Pluto: Naoki Urasawa’s Scifi Thriller is a Masterpiece on the Futility of Hatred

As a great admirer of the venerated Osamu Tezuka, renowned mangaka Naoki Urasawa began conceiving the idea to reinterpret Tezuka’s seminal work Mighty Atom, specifically the “The Greatest Robot on Earth” arc in 2002. Known for suspenseful and mystery works such as Monster and 20th Century Boys, Urasawa’s take on Mighty Atom would have a similar tonal approach.

He transformed the endearing tale of a 100,000 horsepower robot boy into a sci-fi thriller titled Pluto, inspired by the titular antagonist in “The Greatest Robot on Earth” arc. The narrative now centers around the robot detective Gesicht instead of Atom, from the same arc.

Pluto volume 1 cover, Shogakukan

Urasawa cites “The Greatest Robot on Earth” as his favorite Mighty Atom story and considers it “enshrined as a centerpiece of literature of our generation”. Co-authored by Takashi Nagasaki and supervised by Tezuka’s eldest son, Makoto Tezuka, Urasawa’s Pluto began serialization in 2003 in Shogakukan‘s Big Comic Original.

An anime adaptation of Pluto was announced in 2017 to be produced by Genco, with animation production by Studio M2. The anime debuted in October 2023 on Netflix with eight 1 hour episodes adapting each volume of the manga.

Key visual illustrated by Naoki Urasawa, Netflix

Pluto takes place in a futuristic society where advanced robotics are an integral part of daily life, and artificial intelligence has evolved to the extent that the boundary between humans and robots is vanishing—both superficially and internally. The story is set in the aftermath of the 39th Central Asian War, a significant conflict involving the Kingdom of Persia led by Darius XIV, and seven highly advanced robots: Montblanc, North No. 2, Gesicht, Brando, Hercules, Epsilon, and Atom.

Pluto follows Gesicht, an advanced Europol robot detective, investigating a series of murders committed by the assailant “Pluto,” who mimics horns by placing objects near the victims’ heads. The targeted individuals are humans associated with the Bora Inquiry Commission in the 39th Central Asian War and the seven most advanced robots.

Urasawa’s Pluto pays a poignant tribute to Tezuka by reimagining Mighty Atom’s original anti-war themes within a contemporary framework. While Atom was conceived in response to World War II, Pluto draws its own parallels with the 39th Central Asian War, echoing the conflicts of the Iraq War against Saddam Hussein. Following the downfall of the Kingdom of Persia, Darius XIV and Professor Abullah, who suffered personal losses during the war, embark on a quest for revenge against the members of the Bora Inquiry Commission and the seven most advanced robots, using the powerful Pluto.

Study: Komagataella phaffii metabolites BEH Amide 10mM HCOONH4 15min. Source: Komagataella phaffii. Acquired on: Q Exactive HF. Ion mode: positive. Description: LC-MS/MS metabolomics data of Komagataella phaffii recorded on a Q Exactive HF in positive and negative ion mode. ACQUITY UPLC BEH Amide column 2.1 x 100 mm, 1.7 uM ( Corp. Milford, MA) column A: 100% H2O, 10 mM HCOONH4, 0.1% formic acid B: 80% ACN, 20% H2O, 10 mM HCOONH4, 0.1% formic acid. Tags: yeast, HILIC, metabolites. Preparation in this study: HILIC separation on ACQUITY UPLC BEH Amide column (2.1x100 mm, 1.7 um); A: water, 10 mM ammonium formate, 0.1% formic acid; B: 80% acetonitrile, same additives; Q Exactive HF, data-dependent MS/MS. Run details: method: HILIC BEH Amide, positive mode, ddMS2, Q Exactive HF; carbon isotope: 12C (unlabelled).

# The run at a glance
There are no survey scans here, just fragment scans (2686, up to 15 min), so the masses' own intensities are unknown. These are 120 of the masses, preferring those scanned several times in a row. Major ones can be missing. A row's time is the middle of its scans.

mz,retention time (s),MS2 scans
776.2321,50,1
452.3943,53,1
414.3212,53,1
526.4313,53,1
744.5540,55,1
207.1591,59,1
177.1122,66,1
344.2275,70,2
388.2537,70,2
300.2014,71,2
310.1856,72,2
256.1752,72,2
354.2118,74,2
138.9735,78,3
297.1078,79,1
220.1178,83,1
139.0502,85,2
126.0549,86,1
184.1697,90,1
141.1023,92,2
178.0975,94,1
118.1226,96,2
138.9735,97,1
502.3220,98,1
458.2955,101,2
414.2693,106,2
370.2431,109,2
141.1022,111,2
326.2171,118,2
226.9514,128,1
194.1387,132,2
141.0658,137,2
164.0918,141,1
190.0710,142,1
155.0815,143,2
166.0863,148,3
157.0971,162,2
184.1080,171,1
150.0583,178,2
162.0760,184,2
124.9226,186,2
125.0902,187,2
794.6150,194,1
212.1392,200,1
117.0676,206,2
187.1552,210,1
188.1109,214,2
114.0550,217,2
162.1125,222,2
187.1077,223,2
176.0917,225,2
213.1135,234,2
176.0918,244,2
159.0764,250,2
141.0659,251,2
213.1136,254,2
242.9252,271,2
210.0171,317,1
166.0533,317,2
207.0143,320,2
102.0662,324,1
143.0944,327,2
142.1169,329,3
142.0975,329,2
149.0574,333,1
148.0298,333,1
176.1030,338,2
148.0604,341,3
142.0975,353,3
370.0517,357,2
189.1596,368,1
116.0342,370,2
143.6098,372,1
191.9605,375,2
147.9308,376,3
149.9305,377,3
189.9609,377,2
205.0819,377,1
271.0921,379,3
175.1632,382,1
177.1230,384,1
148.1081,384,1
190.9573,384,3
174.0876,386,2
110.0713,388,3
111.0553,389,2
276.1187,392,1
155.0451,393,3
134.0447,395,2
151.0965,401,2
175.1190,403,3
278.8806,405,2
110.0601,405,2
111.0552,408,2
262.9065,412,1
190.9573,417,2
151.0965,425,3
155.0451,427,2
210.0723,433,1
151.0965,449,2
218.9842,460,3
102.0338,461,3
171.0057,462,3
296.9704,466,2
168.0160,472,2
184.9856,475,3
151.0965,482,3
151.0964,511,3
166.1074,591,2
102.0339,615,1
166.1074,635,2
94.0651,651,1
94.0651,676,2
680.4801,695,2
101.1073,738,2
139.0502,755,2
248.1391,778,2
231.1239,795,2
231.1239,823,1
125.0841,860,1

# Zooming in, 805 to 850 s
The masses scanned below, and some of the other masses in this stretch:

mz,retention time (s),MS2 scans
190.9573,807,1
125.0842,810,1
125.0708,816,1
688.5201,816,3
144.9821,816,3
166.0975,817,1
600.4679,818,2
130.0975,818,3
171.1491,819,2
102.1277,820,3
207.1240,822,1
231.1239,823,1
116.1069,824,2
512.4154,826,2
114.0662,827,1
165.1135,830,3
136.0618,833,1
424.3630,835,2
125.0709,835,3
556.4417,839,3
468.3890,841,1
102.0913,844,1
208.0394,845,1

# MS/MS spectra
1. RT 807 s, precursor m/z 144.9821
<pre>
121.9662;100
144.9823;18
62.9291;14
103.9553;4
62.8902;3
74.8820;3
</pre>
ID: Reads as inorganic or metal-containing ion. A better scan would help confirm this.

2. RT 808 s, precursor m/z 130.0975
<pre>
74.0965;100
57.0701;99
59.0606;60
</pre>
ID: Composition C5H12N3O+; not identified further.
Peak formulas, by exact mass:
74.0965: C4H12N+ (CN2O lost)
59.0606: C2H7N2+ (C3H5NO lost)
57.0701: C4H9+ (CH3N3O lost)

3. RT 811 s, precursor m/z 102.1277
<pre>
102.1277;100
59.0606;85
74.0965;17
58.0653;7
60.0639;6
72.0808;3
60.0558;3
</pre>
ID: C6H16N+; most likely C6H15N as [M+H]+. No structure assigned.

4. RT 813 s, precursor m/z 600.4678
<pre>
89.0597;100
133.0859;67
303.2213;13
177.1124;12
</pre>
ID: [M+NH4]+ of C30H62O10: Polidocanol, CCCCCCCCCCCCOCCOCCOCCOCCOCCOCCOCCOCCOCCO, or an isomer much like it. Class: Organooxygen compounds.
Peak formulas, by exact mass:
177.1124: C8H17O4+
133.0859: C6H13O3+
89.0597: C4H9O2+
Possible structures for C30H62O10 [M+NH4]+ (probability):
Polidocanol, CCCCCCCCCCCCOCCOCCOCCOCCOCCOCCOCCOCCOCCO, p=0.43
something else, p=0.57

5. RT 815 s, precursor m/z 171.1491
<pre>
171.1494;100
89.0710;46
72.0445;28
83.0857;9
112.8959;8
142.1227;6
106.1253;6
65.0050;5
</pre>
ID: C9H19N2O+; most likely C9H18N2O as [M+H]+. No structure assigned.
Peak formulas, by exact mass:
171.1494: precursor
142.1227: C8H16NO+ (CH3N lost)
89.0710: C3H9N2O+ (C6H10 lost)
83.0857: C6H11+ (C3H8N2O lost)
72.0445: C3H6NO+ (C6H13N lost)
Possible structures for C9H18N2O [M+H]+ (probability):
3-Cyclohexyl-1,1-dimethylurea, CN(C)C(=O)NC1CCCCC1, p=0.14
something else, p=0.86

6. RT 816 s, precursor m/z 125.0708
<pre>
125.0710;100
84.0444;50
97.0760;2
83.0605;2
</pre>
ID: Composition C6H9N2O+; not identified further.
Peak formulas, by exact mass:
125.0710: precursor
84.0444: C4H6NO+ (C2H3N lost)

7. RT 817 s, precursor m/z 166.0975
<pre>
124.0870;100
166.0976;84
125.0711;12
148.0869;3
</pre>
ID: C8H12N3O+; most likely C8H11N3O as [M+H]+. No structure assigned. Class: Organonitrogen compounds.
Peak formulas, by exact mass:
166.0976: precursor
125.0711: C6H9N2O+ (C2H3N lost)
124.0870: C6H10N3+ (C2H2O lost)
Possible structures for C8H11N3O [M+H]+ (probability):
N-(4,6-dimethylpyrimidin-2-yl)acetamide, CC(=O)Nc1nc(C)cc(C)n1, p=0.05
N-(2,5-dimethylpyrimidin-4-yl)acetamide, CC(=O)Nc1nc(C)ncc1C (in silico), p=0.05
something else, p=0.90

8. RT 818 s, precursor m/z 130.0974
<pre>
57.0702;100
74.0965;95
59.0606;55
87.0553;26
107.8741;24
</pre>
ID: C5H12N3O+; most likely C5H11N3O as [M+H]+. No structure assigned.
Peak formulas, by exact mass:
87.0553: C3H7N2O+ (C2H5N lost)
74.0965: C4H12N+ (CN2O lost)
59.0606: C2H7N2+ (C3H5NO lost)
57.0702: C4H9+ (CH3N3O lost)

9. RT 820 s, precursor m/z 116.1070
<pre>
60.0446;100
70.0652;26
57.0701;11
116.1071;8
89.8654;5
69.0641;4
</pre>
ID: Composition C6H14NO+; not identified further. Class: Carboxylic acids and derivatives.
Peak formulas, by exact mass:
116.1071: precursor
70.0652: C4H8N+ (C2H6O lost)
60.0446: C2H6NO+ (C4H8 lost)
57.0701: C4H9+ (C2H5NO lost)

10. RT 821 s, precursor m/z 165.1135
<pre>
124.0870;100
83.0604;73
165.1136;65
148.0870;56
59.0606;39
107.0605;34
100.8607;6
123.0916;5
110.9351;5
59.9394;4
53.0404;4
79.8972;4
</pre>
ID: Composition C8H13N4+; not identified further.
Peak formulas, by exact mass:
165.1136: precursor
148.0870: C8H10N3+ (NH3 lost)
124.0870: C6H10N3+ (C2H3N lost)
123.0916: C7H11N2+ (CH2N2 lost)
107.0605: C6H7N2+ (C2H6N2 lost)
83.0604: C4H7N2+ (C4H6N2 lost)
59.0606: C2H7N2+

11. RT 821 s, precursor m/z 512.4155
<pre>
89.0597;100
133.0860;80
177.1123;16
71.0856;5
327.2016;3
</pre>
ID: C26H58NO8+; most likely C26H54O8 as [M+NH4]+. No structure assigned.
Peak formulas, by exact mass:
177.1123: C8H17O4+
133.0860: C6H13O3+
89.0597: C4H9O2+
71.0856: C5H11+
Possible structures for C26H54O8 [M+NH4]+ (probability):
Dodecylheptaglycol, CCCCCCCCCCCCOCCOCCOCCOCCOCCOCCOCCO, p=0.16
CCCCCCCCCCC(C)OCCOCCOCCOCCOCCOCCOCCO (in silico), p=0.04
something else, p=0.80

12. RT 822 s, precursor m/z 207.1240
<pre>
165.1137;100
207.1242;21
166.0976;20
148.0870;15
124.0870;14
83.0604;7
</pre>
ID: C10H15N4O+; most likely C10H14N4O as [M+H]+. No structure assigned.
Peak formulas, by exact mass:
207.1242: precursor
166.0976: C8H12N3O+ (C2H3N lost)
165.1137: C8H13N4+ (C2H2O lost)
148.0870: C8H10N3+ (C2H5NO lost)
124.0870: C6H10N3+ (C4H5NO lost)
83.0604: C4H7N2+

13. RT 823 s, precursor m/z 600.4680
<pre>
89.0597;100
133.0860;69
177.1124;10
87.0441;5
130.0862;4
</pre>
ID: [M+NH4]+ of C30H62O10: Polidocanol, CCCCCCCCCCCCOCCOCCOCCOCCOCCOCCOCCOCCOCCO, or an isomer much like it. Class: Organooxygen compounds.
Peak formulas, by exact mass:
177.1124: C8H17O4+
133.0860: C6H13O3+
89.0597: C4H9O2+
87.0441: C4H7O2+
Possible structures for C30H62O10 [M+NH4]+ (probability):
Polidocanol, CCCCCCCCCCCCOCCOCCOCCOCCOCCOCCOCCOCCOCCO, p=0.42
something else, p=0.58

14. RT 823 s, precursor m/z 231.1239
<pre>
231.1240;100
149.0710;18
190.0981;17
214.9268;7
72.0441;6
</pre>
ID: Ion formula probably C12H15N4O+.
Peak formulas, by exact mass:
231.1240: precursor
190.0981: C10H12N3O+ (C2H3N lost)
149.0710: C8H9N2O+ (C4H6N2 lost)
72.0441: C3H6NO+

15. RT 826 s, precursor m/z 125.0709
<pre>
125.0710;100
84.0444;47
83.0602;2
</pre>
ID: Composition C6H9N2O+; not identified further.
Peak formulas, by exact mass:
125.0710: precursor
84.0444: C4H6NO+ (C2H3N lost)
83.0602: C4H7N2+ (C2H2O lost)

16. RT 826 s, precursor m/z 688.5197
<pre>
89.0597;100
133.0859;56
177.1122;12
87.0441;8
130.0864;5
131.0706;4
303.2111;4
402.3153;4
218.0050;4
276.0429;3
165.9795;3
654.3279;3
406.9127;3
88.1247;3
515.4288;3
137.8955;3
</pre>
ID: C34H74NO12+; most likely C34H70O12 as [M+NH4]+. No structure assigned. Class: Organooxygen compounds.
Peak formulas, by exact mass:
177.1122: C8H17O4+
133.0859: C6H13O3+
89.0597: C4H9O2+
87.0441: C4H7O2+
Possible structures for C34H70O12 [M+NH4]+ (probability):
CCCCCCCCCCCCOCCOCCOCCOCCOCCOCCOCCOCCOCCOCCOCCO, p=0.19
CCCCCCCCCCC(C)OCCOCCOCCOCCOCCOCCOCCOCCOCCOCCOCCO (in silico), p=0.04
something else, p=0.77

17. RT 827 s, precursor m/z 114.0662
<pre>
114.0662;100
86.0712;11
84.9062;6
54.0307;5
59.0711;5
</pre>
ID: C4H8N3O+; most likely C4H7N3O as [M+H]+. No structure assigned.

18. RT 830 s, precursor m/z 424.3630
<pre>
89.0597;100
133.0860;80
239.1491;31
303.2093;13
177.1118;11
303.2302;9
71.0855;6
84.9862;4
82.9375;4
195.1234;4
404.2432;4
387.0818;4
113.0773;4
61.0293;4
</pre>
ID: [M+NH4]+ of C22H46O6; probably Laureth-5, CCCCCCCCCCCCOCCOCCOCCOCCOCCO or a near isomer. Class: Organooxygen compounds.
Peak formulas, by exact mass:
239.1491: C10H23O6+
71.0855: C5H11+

The central theme of the series revolves around hatred, intricately woven with the political backdrop of discrimination faced by robots amidst the 39th Central Asian War. The narrative explores the evolution of robots, delving into their progression beyond mere emulation of human behavior to the genuine experience of human emotions. In a departure from traditional perspectives, robots in the series not only exhibit love and happiness but also grapple with emotions such as grief, sadness, and anger. Dr. Tenma, a prominent figure in robotics and Atom’s creator, characterizes these emotional nuances as the pinnacle of artificial intelligence. The story thus intertwines themes of emotion, discrimination, and technological advancement, providing a thought-provoking exploration of the intersection between humanity and artificial intelligence.

Pluto stands as a brilliant and sobering exploration of human nature, delving into the full spectrum of emotions that define our humanity. As the realms of robots and humanity intersect, the narrative unfolds to highlight the pivotal roles of communication, understanding, and empathy in overcoming grief and sorrow.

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1 Comment

  1. Kkrotto
    November 17, 2023

    Masterpiece, without doubt. I like the idea if Urasawa some day writting for Gundam. The franquice deserves some quality today, special the AU’S.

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